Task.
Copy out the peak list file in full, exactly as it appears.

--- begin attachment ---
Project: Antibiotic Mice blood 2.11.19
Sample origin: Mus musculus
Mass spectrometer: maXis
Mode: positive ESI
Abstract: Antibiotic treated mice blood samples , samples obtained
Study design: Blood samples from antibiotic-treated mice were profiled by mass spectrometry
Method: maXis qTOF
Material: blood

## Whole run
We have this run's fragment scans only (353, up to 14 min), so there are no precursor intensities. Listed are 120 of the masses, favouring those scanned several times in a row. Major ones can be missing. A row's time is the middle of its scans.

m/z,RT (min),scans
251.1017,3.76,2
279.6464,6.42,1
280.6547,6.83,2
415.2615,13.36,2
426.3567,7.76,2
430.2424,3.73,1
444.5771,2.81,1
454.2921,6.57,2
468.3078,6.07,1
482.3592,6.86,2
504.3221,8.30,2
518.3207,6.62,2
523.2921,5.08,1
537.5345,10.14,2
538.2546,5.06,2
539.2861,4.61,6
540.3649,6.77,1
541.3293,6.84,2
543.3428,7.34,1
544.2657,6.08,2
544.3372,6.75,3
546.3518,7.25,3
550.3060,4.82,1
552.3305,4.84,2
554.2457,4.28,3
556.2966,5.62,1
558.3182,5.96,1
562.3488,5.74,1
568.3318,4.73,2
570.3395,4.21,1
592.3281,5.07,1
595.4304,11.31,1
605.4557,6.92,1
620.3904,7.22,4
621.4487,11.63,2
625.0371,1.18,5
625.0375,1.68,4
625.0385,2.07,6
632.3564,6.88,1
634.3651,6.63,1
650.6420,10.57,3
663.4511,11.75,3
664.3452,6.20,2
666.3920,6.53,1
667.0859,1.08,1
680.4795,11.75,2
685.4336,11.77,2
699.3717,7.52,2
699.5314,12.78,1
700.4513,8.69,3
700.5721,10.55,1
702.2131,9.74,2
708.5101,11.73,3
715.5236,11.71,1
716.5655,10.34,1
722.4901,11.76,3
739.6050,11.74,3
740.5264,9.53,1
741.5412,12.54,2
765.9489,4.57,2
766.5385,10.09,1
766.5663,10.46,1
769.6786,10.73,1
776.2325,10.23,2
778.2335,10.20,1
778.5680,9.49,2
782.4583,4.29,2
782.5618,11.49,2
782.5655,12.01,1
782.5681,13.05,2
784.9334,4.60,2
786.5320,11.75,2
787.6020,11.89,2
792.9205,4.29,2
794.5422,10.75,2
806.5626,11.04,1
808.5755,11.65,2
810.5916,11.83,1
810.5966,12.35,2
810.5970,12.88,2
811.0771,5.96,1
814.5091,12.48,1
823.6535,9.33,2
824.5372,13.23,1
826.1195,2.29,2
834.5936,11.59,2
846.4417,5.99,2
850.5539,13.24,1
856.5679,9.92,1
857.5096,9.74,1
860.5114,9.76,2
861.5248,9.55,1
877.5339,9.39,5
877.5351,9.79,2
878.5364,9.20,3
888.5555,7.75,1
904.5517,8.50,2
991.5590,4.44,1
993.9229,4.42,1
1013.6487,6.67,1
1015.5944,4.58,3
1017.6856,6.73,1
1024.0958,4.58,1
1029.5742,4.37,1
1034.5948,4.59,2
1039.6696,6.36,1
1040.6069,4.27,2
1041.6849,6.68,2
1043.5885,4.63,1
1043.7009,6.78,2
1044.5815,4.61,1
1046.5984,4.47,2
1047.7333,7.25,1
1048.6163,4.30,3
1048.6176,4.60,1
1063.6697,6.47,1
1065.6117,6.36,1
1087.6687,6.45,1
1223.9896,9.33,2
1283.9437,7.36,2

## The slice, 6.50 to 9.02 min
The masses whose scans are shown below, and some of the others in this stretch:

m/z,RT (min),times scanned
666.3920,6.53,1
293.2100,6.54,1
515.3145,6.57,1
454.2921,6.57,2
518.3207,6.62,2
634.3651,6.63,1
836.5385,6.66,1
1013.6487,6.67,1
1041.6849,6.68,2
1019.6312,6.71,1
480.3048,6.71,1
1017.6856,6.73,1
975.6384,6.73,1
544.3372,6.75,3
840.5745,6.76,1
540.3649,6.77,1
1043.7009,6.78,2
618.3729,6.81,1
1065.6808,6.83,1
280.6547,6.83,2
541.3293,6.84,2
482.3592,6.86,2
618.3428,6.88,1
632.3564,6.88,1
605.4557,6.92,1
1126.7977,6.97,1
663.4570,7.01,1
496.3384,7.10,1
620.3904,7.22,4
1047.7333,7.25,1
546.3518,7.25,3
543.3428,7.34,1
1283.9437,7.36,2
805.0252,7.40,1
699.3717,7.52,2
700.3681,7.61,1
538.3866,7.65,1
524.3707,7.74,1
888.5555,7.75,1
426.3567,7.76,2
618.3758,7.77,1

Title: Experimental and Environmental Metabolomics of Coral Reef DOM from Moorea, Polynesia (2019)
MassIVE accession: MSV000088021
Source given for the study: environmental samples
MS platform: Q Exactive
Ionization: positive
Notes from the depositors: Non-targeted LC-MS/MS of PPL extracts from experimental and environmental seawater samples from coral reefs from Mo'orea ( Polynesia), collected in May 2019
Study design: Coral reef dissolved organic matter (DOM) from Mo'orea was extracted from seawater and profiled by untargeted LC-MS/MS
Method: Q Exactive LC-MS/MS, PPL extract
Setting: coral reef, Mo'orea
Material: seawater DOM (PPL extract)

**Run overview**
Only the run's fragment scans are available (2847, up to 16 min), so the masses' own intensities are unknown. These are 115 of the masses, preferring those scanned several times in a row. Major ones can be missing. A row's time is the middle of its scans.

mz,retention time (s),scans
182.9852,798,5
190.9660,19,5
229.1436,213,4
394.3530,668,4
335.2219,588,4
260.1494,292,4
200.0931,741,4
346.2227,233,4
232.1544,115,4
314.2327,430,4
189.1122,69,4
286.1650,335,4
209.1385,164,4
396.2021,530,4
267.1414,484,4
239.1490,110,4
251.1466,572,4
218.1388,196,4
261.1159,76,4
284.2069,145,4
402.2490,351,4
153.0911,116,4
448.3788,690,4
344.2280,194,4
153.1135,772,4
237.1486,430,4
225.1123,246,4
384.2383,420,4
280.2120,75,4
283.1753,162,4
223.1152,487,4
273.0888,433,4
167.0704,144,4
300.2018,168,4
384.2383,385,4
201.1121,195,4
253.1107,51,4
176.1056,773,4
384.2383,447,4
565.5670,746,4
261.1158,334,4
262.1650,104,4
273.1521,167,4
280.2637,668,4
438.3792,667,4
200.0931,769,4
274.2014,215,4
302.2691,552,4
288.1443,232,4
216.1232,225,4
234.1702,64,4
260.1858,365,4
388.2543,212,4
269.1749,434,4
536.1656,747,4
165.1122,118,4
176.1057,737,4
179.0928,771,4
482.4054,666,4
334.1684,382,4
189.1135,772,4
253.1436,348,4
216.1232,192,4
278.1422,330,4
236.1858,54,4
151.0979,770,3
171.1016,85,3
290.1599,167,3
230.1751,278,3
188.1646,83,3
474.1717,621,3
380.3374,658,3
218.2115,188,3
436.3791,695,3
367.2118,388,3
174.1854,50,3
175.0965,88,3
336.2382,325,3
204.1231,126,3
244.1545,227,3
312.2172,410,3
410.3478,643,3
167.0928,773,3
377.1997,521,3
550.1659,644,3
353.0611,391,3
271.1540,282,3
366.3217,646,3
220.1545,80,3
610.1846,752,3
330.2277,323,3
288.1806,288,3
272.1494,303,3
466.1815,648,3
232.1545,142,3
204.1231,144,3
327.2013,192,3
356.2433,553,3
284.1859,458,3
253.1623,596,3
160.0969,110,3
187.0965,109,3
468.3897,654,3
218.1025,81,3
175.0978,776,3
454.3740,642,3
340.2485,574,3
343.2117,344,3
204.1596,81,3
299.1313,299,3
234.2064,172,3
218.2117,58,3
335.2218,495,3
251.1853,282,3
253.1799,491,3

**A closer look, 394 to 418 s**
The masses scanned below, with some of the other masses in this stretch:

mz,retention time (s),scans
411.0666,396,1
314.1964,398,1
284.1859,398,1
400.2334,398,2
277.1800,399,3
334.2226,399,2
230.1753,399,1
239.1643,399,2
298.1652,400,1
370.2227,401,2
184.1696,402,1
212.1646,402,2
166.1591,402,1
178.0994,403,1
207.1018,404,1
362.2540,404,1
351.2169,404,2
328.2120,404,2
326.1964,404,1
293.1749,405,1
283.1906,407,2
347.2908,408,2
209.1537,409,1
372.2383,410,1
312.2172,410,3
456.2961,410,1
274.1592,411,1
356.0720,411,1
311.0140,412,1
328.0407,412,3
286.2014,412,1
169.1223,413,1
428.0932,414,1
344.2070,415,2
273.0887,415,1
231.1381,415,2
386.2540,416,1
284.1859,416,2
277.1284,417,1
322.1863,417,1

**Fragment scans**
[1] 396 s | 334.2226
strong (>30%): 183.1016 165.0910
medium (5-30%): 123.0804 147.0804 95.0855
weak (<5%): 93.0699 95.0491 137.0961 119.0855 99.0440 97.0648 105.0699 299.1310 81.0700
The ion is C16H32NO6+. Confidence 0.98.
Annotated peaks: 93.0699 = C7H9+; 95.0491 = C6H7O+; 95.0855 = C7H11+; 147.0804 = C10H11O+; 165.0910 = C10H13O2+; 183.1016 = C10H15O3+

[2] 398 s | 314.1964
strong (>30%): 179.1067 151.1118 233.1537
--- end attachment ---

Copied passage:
Project: Antibiotic Mice blood 2.11.19
Sample origin: Mus musculus
Mass spectrometer: maXis
Mode: positive ESI
Abstract: Antibiotic treated mice blood samples , samples obtained
Study design: Blood samples from antibiotic-treated mice were profiled by mass spectrometry
Method: maXis qTOF
Material: blood

## Whole run
We have this run's fragment scans only (353, up to 14 min), so there are no precursor intensities. Listed are 120 of the masses, favouring those scanned several times in a row. Major ones can be missing. A row's time is the middle of its scans.

m/z,RT (min),scans
251.1017,3.76,2
279.6464,6.42,1
280.6547,6.83,2
415.2615,13.36,2
426.3567,7.76,2
430.2424,3.73,1
444.5771,2.81,1
454.2921,6.57,2
468.3078,6.07,1
482.3592,6.86,2
504.3221,8.30,2
518.3207,6.62,2
523.2921,5.08,1
537.5345,10.14,2
538.2546,5.06,2
539.2861,4.61,6
540.3649,6.77,1
541.3293,6.84,2
543.3428,7.34,1
544.2657,6.08,2
544.3372,6.75,3
546.3518,7.25,3
550.3060,4.82,1
552.3305,4.84,2
554.2457,4.28,3
556.2966,5.62,1
558.3182,5.96,1
562.3488,5.74,1
568.3318,4.73,2
570.3395,4.21,1
592.3281,5.07,1
595.4304,11.31,1
605.4557,6.92,1
620.3904,7.22,4
621.4487,11.63,2
625.0371,1.18,5
625.0375,1.68,4
625.0385,2.07,6
632.3564,6.88,1
634.3651,6.63,1
650.6420,10.57,3
663.4511,11.75,3
664.3452,6.20,2
666.3920,6.53,1
667.0859,1.08,1
680.4795,11.75,2
685.4336,11.77,2
699.3717,7.52,2
699.5314,12.78,1
700.4513,8.69,3
700.5721,10.55,1
702.2131,9.74,2
708.5101,11.73,3
715.5236,11.71,1
716.5655,10.34,1
722.4901,11.76,3
739.6050,11.74,3
740.5264,9.53,1
741.5412,12.54,2
765.9489,4.57,2
766.5385,10.09,1
766.5663,10.46,1
769.6786,10.73,1
776.2325,10.23,2
778.2335,10.20,1
778.5680,9.49,2
782.4583,4.29,2
782.5618,11.49,2
782.5655,12.01,1
782.5681,13.05,2
784.9334,4.60,2
786.5320,11.75,2
787.6020,11.89,2
792.9205,4.29,2
794.5422,10.75,2
806.5626,11.04,1
808.5755,11.65,2
810.5916,11.83,1
810.5966,12.35,2
810.5970,12.88,2
811.0771,5.96,1
814.5091,12.48,1
823.6535,9.33,2
824.5372,13.23,1
826.1195,2.29,2
834.5936,11.59,2
846.4417,5.99,2
850.5539,13.24,1
856.5679,9.92,1
857.5096,9.74,1
860.5114,9.76,2
861.5248,9.55,1
877.5339,9.39,5
877.5351,9.79,2
878.5364,9.20,3
888.5555,7.75,1
904.5517,8.50,2
991.5590,4.44,1
993.9229,4.42,1
1013.6487,6.67,1
1015.5944,4.58,3
1017.6856,6.73,1
1024.0958,4.58,1
1029.5742,4.37,1
1034.5948,4.59,2
1039.6696,6.36,1
1040.6069,4.27,2
1041.6849,6.68,2
1043.5885,4.63,1
1043.7009,6.78,2
1044.5815,4.61,1
1046.5984,4.47,2
1047.7333,7.25,1
1048.6163,4.30,3
1048.6176,4.60,1
1063.6697,6.47,1
1065.6117,6.36,1
1087.6687,6.45,1
1223.9896,9.33,2
1283.9437,7.36,2

## The slice, 6.50 to 9.02 min
The masses whose scans are shown below, and some of the others in this stretch:

m/z,RT (min),times scanned
666.3920,6.53,1
293.2100,6.54,1
515.3145,6.57,1
454.2921,6.57,2
518.3207,6.62,2
634.3651,6.63,1
836.5385,6.66,1
1013.6487,6.67,1
1041.6849,6.68,2
1019.6312,6.71,1
480.3048,6.71,1
1017.6856,6.73,1
975.6384,6.73,1
544.3372,6.75,3
840.5745,6.76,1
540.3649,6.77,1
1043.7009,6.78,2
618.3729,6.81,1
1065.6808,6.83,1
280.6547,6.83,2
541.3293,6.84,2
482.3592,6.86,2
618.3428,6.88,1
632.3564,6.88,1
605.4557,6.92,1
1126.7977,6.97,1
663.4570,7.01,1
496.3384,7.10,1
620.3904,7.22,4
1047.7333,7.25,1
546.3518,7.25,3
543.3428,7.34,1
1283.9437,7.36,2
805.0252,7.40,1
699.3717,7.52,2
700.3681,7.61,1
538.3866,7.65,1
524.3707,7.74,1
888.5555,7.75,1
426.3567,7.76,2
618.3758,7.77,1

Title: Experimental and Environmental Metabolomics of Coral Reef DOM from Moorea, Polynesia (2019)
MassIVE accession: MSV000088021
Source given for the study: environmental samples
MS platform: Q Exactive
Ionization: positive
Notes from the depositors: Non-targeted LC-MS/MS of PPL extracts from experimental and environmental seawater samples from coral reefs from Mo'orea ( Polynesia), collected in May 2019
Study design: Coral reef dissolved organic matter (DOM) from Mo'orea was extracted from seawater and profiled by untargeted LC-MS/MS
Method: Q Exactive LC-MS/MS, PPL extract
Setting: coral reef, Mo'orea
Material: seawater DOM (PPL extract)

**Run overview**
Only the run's fragment scans are available (2847, up to 16 min), so the masses' own intensities are unknown. These are 115 of the masses, preferring those scanned several times in a row. Major ones can be missing. A row's time is the middle of its scans.

mz,retention time (s),scans
182.9852,798,5
190.9660,19,5
229.1436,213,4
394.3530,668,4
335.2219,588,4
260.1494,292,4
200.0931,741,4
346.2227,233,4
232.1544,115,4
314.2327,430,4
189.1122,69,4
286.1650,335,4
209.1385,164,4
396.2021,530,4
267.1414,484,4
239.1490,110,4
251.1466,572,4
218.1388,196,4
261.1159,76,4
284.2069,145,4
402.2490,351,4
153.0911,116,4
448.3788,690,4
344.2280,194,4
153.1135,772,4
237.1486,430,4
225.1123,246,4
384.2383,420,4
280.2120,75,4
283.1753,162,4
223.1152,487,4
273.0888,433,4
167.0704,144,4
300.2018,168,4
384.2383,385,4
201.1121,195,4
253.1107,51,4
176.1056,773,4
384.2383,447,4
565.5670,746,4
261.1158,334,4
262.1650,104,4
273.1521,167,4
280.2637,668,4
438.3792,667,4
200.0931,769,4
274.2014,215,4
302.2691,552,4
288.1443,232,4
216.1232,225,4
234.1702,64,4
260.1858,365,4
388.2543,212,4
269.1749,434,4
536.1656,747,4
165.1122,118,4
176.1057,737,4
179.0928,771,4
482.4054,666,4
334.1684,382,4
189.1135,772,4
253.1436,348,4
216.1232,192,4
278.1422,330,4
236.1858,54,4
151.0979,770,3
171.1016,85,3
290.1599,167,3
230.1751,278,3
188.1646,83,3
474.1717,621,3
380.3374,658,3
218.2115,188,3
436.3791,695,3
367.2118,388,3
174.1854,50,3
175.0965,88,3
336.2382,325,3
204.1231,126,3
244.1545,227,3
312.2172,410,3
410.3478,643,3
167.0928,773,3
377.1997,521,3
550.1659,644,3
353.0611,391,3
271.1540,282,3
366.3217,646,3
220.1545,80,3
610.1846,752,3
330.2277,323,3
288.1806,288,3
272.1494,303,3
466.1815,648,3
232.1545,142,3
204.1231,144,3
327.2013,192,3
356.2433,553,3
284.1859,458,3
253.1623,596,3
160.0969,110,3
187.0965,109,3
468.3897,654,3
218.1025,81,3
175.0978,776,3
454.3740,642,3
340.2485,574,3
343.2117,344,3
204.1596,81,3
299.1313,299,3
234.2064,172,3
218.2117,58,3
335.2218,495,3
251.1853,282,3
253.1799,491,3

**A closer look, 394 to 418 s**
The masses scanned below, with some of the other masses in this stretch:

mz,retention time (s),scans
411.0666,396,1
314.1964,398,1
284.1859,398,1
400.2334,398,2
277.1800,399,3
334.2226,399,2
230.1753,399,1
239.1643,399,2
298.1652,400,1
370.2227,401,2
184.1696,402,1
212.1646,402,2
166.1591,402,1
178.0994,403,1
207.1018,404,1
362.2540,404,1
351.2169,404,2
328.2120,404,2
326.1964,404,1
293.1749,405,1
283.1906,407,2
347.2908,408,2
209.1537,409,1
372.2383,410,1
312.2172,410,3
456.2961,410,1
274.1592,411,1
356.0720,411,1
311.0140,412,1
328.0407,412,3
286.2014,412,1
169.1223,413,1
428.0932,414,1
344.2070,415,2
273.0887,415,1
231.1381,415,2
386.2540,416,1
284.1859,416,2
277.1284,417,1
322.1863,417,1

**Fragment scans**
[1] 396 s | 334.2226
strong (>30%): 183.1016 165.0910
medium (5-30%): 123.0804 147.0804 95.0855
weak (<5%): 93.0699 95.0491 137.0961 119.0855 99.0440 97.0648 105.0699 299.1310 81.0700
The ion is C16H32NO6+. Confidence 0.98.
Annotated peaks: 93.0699 = C7H9+; 95.0491 = C6H7O+; 95.0855 = C7H11+; 147.0804 = C10H11O+; 165.0910 = C10H13O2+; 183.1016 = C10H15O3+

[2] 398 s | 314.1964
strong (>30%): 179.1067 151.1118 233.1537